Club SportsSports & Rec

Bronco Dance Club forms an inclusive community for students of all levels to dance

Photo courtesy of Christy Amstutz

College students are often faced with the tough reality of leaving behind the sport they were previously dedicated to, and not having the opportunity to compete at the collegiate level. 

Bronco Dance Club is a student-run organization on campus that provides the opportunity for students to dance in college, without being a part of Boise State’s Mane Line dance team. 

“Like a lot of girls in our club, I grew up dancing in a very competitive environment with my studio and high school,” said senior integrated media and strategic communication major and financial officer Christy Amstutz. “I knew I didn’t want that pressure in college and I wanted to dance for me for the first time in my life, so I found this dance club.”

An emphasized concept of the club is the importance of inclusion. Bronco dance club is open to dancers who have years of experience or students who are just wanting to try out a new hobby.

Bronco Dance Club, 2022
[Members of Bronco Dance Club.]
Photo courtesy of Christy Amstutz

Meetings take place every other Friday and begin with stretching which leads into across-the-floors to warm-up technique and spend the rest of the time learning and performing that week’s combination. 

The club invites anyone to join their meetings where they typically train in jazz, contemporary, musical theater, lyrical and hip hop. There are about twenty active members that regularly attend club meetings.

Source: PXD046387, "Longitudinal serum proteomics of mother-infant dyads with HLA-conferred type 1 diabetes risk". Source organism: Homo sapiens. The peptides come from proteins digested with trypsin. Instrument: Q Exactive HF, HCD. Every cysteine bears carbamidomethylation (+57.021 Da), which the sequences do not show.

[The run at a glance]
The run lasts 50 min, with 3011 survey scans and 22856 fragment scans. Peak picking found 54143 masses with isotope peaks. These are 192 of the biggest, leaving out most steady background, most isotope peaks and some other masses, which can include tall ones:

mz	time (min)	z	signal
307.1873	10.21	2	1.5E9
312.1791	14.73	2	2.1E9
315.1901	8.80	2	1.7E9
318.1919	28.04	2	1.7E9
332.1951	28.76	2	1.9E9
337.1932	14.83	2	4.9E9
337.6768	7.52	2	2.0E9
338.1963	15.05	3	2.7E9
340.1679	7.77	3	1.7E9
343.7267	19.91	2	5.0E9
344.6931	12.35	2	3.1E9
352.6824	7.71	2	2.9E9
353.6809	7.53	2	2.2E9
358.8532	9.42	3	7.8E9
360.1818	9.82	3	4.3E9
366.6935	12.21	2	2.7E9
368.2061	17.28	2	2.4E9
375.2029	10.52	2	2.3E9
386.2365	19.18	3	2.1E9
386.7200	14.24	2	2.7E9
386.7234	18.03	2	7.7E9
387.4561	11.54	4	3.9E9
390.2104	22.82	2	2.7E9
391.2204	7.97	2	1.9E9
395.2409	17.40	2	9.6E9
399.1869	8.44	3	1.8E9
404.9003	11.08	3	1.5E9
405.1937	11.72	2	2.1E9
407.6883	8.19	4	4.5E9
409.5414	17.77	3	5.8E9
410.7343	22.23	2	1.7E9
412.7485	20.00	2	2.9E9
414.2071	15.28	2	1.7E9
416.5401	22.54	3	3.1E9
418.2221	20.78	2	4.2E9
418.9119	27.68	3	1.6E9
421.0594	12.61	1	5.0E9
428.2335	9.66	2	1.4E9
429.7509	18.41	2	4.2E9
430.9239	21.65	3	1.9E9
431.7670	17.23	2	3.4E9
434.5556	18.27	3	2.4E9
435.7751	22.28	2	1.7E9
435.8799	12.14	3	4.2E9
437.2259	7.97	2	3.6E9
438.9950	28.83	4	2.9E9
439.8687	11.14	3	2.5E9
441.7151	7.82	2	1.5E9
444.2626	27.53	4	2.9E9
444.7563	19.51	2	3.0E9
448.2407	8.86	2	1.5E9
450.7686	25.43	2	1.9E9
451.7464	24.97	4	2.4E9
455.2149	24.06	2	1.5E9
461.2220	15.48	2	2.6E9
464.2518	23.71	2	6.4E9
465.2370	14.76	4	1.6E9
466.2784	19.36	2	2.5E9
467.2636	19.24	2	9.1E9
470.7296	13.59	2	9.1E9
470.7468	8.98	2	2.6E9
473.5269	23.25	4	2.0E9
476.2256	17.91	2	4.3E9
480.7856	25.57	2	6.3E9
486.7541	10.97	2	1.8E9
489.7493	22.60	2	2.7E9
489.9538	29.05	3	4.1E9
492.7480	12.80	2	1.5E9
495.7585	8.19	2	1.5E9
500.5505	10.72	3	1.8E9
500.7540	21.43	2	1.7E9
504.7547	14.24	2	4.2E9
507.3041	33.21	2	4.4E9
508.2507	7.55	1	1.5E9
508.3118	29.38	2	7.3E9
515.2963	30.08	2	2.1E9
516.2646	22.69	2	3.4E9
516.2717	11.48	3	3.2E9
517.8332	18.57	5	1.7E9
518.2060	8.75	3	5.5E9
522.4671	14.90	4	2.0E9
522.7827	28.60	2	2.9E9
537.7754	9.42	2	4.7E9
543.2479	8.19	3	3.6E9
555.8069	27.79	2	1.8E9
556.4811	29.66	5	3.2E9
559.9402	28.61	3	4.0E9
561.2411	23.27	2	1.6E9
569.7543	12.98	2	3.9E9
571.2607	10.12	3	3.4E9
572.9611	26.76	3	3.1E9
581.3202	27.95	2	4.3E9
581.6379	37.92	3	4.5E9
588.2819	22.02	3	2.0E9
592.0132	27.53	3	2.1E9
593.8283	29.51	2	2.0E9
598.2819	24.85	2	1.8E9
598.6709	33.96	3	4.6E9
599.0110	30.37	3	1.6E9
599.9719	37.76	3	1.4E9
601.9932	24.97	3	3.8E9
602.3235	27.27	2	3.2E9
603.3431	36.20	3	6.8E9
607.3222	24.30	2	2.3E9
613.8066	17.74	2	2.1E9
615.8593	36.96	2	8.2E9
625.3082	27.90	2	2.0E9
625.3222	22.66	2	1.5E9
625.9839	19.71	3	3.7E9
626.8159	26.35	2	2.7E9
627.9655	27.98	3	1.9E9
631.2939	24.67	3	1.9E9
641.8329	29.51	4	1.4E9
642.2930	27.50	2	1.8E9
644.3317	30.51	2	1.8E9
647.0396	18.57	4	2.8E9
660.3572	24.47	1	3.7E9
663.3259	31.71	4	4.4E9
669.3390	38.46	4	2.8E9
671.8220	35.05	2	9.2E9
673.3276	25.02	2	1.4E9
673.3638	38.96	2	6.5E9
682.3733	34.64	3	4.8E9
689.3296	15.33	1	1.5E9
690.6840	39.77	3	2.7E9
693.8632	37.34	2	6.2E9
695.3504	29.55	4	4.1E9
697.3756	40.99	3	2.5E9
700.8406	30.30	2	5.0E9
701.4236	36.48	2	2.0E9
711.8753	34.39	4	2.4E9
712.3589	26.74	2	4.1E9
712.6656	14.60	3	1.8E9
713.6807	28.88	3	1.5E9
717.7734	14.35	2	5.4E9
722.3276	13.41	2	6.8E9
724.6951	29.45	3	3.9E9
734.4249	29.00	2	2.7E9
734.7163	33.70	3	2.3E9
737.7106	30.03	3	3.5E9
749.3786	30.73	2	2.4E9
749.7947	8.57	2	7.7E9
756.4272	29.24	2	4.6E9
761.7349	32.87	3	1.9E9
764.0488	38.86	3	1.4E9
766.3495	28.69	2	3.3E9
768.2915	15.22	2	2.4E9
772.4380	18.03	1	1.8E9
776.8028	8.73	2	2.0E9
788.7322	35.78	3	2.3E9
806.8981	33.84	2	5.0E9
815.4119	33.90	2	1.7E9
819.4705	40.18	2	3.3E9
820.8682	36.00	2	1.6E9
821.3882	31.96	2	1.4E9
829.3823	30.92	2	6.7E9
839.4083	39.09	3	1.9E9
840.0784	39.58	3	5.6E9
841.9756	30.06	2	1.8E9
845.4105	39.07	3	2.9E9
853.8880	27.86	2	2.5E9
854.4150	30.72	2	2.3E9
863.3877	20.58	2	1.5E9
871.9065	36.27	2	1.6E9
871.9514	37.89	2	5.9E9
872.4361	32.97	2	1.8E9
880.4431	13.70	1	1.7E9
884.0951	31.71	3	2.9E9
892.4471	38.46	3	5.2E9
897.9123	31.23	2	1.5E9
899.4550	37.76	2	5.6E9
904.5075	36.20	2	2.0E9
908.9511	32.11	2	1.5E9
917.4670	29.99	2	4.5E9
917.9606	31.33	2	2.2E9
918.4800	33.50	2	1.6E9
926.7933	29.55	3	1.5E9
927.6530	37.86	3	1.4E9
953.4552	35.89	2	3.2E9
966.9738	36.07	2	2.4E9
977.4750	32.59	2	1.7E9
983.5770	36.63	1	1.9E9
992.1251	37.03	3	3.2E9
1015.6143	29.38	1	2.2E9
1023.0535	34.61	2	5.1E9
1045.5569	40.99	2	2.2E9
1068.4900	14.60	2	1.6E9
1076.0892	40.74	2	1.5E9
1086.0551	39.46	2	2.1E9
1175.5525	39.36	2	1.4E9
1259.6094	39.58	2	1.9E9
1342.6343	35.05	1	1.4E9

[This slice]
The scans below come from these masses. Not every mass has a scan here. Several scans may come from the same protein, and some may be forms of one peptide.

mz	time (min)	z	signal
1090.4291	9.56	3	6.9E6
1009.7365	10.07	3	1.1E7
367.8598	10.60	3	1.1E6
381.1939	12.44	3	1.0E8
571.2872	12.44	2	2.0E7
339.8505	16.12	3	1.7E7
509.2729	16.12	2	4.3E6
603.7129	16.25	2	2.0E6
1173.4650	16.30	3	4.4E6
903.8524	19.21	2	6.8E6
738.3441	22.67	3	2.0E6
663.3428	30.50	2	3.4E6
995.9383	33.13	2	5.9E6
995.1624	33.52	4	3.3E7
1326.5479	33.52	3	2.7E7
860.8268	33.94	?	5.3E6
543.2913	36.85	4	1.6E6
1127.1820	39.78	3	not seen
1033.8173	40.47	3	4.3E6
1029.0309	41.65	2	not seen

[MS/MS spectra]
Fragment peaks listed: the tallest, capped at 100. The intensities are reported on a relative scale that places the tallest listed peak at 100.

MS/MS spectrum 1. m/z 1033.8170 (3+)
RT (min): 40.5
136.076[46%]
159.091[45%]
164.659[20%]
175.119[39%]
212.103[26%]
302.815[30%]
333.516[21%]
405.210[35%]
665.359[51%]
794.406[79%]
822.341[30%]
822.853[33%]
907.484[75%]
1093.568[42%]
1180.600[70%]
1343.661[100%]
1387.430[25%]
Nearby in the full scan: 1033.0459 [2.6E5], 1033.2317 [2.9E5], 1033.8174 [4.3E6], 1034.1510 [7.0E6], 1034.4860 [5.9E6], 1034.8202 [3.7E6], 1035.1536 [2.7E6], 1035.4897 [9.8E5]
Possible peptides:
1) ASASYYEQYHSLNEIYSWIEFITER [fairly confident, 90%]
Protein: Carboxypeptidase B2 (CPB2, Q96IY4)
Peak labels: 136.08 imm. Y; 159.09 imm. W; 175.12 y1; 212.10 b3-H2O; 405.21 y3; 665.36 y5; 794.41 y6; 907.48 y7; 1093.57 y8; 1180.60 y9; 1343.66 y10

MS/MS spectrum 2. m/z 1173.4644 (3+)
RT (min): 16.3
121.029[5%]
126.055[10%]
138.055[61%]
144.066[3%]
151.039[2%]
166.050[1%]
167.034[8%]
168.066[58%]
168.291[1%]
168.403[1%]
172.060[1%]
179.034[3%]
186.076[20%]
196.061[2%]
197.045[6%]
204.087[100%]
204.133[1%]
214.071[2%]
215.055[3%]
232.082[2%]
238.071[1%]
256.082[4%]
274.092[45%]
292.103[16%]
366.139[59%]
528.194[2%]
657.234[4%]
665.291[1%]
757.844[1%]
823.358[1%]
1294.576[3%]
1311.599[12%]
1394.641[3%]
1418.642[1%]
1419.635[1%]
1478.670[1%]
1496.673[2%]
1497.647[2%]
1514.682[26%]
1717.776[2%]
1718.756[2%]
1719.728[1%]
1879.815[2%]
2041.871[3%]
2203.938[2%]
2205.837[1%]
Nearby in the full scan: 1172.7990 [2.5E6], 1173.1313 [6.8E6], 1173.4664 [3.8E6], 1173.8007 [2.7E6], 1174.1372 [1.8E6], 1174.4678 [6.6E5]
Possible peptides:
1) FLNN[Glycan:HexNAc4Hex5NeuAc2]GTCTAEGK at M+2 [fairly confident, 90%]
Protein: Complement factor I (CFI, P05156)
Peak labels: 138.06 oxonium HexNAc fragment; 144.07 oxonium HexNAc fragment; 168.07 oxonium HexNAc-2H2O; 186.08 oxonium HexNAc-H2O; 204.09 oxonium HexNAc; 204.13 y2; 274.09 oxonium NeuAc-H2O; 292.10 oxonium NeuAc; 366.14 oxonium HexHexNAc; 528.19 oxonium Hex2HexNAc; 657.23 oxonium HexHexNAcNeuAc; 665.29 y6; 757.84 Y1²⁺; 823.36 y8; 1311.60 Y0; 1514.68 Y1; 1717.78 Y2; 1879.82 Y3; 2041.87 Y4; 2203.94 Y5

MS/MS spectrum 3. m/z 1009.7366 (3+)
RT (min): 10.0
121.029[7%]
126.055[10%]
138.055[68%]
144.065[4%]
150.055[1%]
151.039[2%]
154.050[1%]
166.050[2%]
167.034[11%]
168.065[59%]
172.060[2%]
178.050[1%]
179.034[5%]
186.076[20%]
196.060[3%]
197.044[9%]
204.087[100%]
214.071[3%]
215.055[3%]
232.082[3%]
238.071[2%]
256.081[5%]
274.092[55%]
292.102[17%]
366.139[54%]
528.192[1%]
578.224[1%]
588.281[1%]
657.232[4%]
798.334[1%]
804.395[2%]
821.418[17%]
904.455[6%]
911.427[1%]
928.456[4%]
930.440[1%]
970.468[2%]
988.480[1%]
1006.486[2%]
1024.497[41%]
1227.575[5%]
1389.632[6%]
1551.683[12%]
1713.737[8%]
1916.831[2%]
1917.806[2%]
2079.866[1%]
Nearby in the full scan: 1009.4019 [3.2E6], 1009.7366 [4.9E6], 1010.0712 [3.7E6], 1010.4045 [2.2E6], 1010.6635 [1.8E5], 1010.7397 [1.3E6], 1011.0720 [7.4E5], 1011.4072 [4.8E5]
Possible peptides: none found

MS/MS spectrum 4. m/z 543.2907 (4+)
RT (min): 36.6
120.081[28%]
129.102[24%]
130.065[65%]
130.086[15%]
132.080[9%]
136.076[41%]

“I want to emphasize inclusivity because anybody who wants to be there can be there,” said senior marketing major and president Jenna Sunnergren. It doesn’t matter if you have danced your whole life or you’ve never danced before, it is a space for anybody who wants to join a community and have fun.”

As a student-run club, there are officers in each position to help successfully run the organization. The officer positions include president, vice president, social media coordinator, financial officer and show coordinator. 

During the fall semester, officers are in charge of leading these meetings. In the spring semester, shadow officers begin leading club meetings to gain experience in teaching classes each week. 

“The club has given me the opportunity to meet a lot of different college students who share the same love for dance as I do,” said sophomore psychology major, vice president and social media coordinator Liberty Schaeffer. “We have all been able to bond over our love for dance which is really special.”

The club offers several performance opportunities throughout the year with their main focus on preparing for the Boise State Homecoming Parade during football season and the annual Spring Showcase in April.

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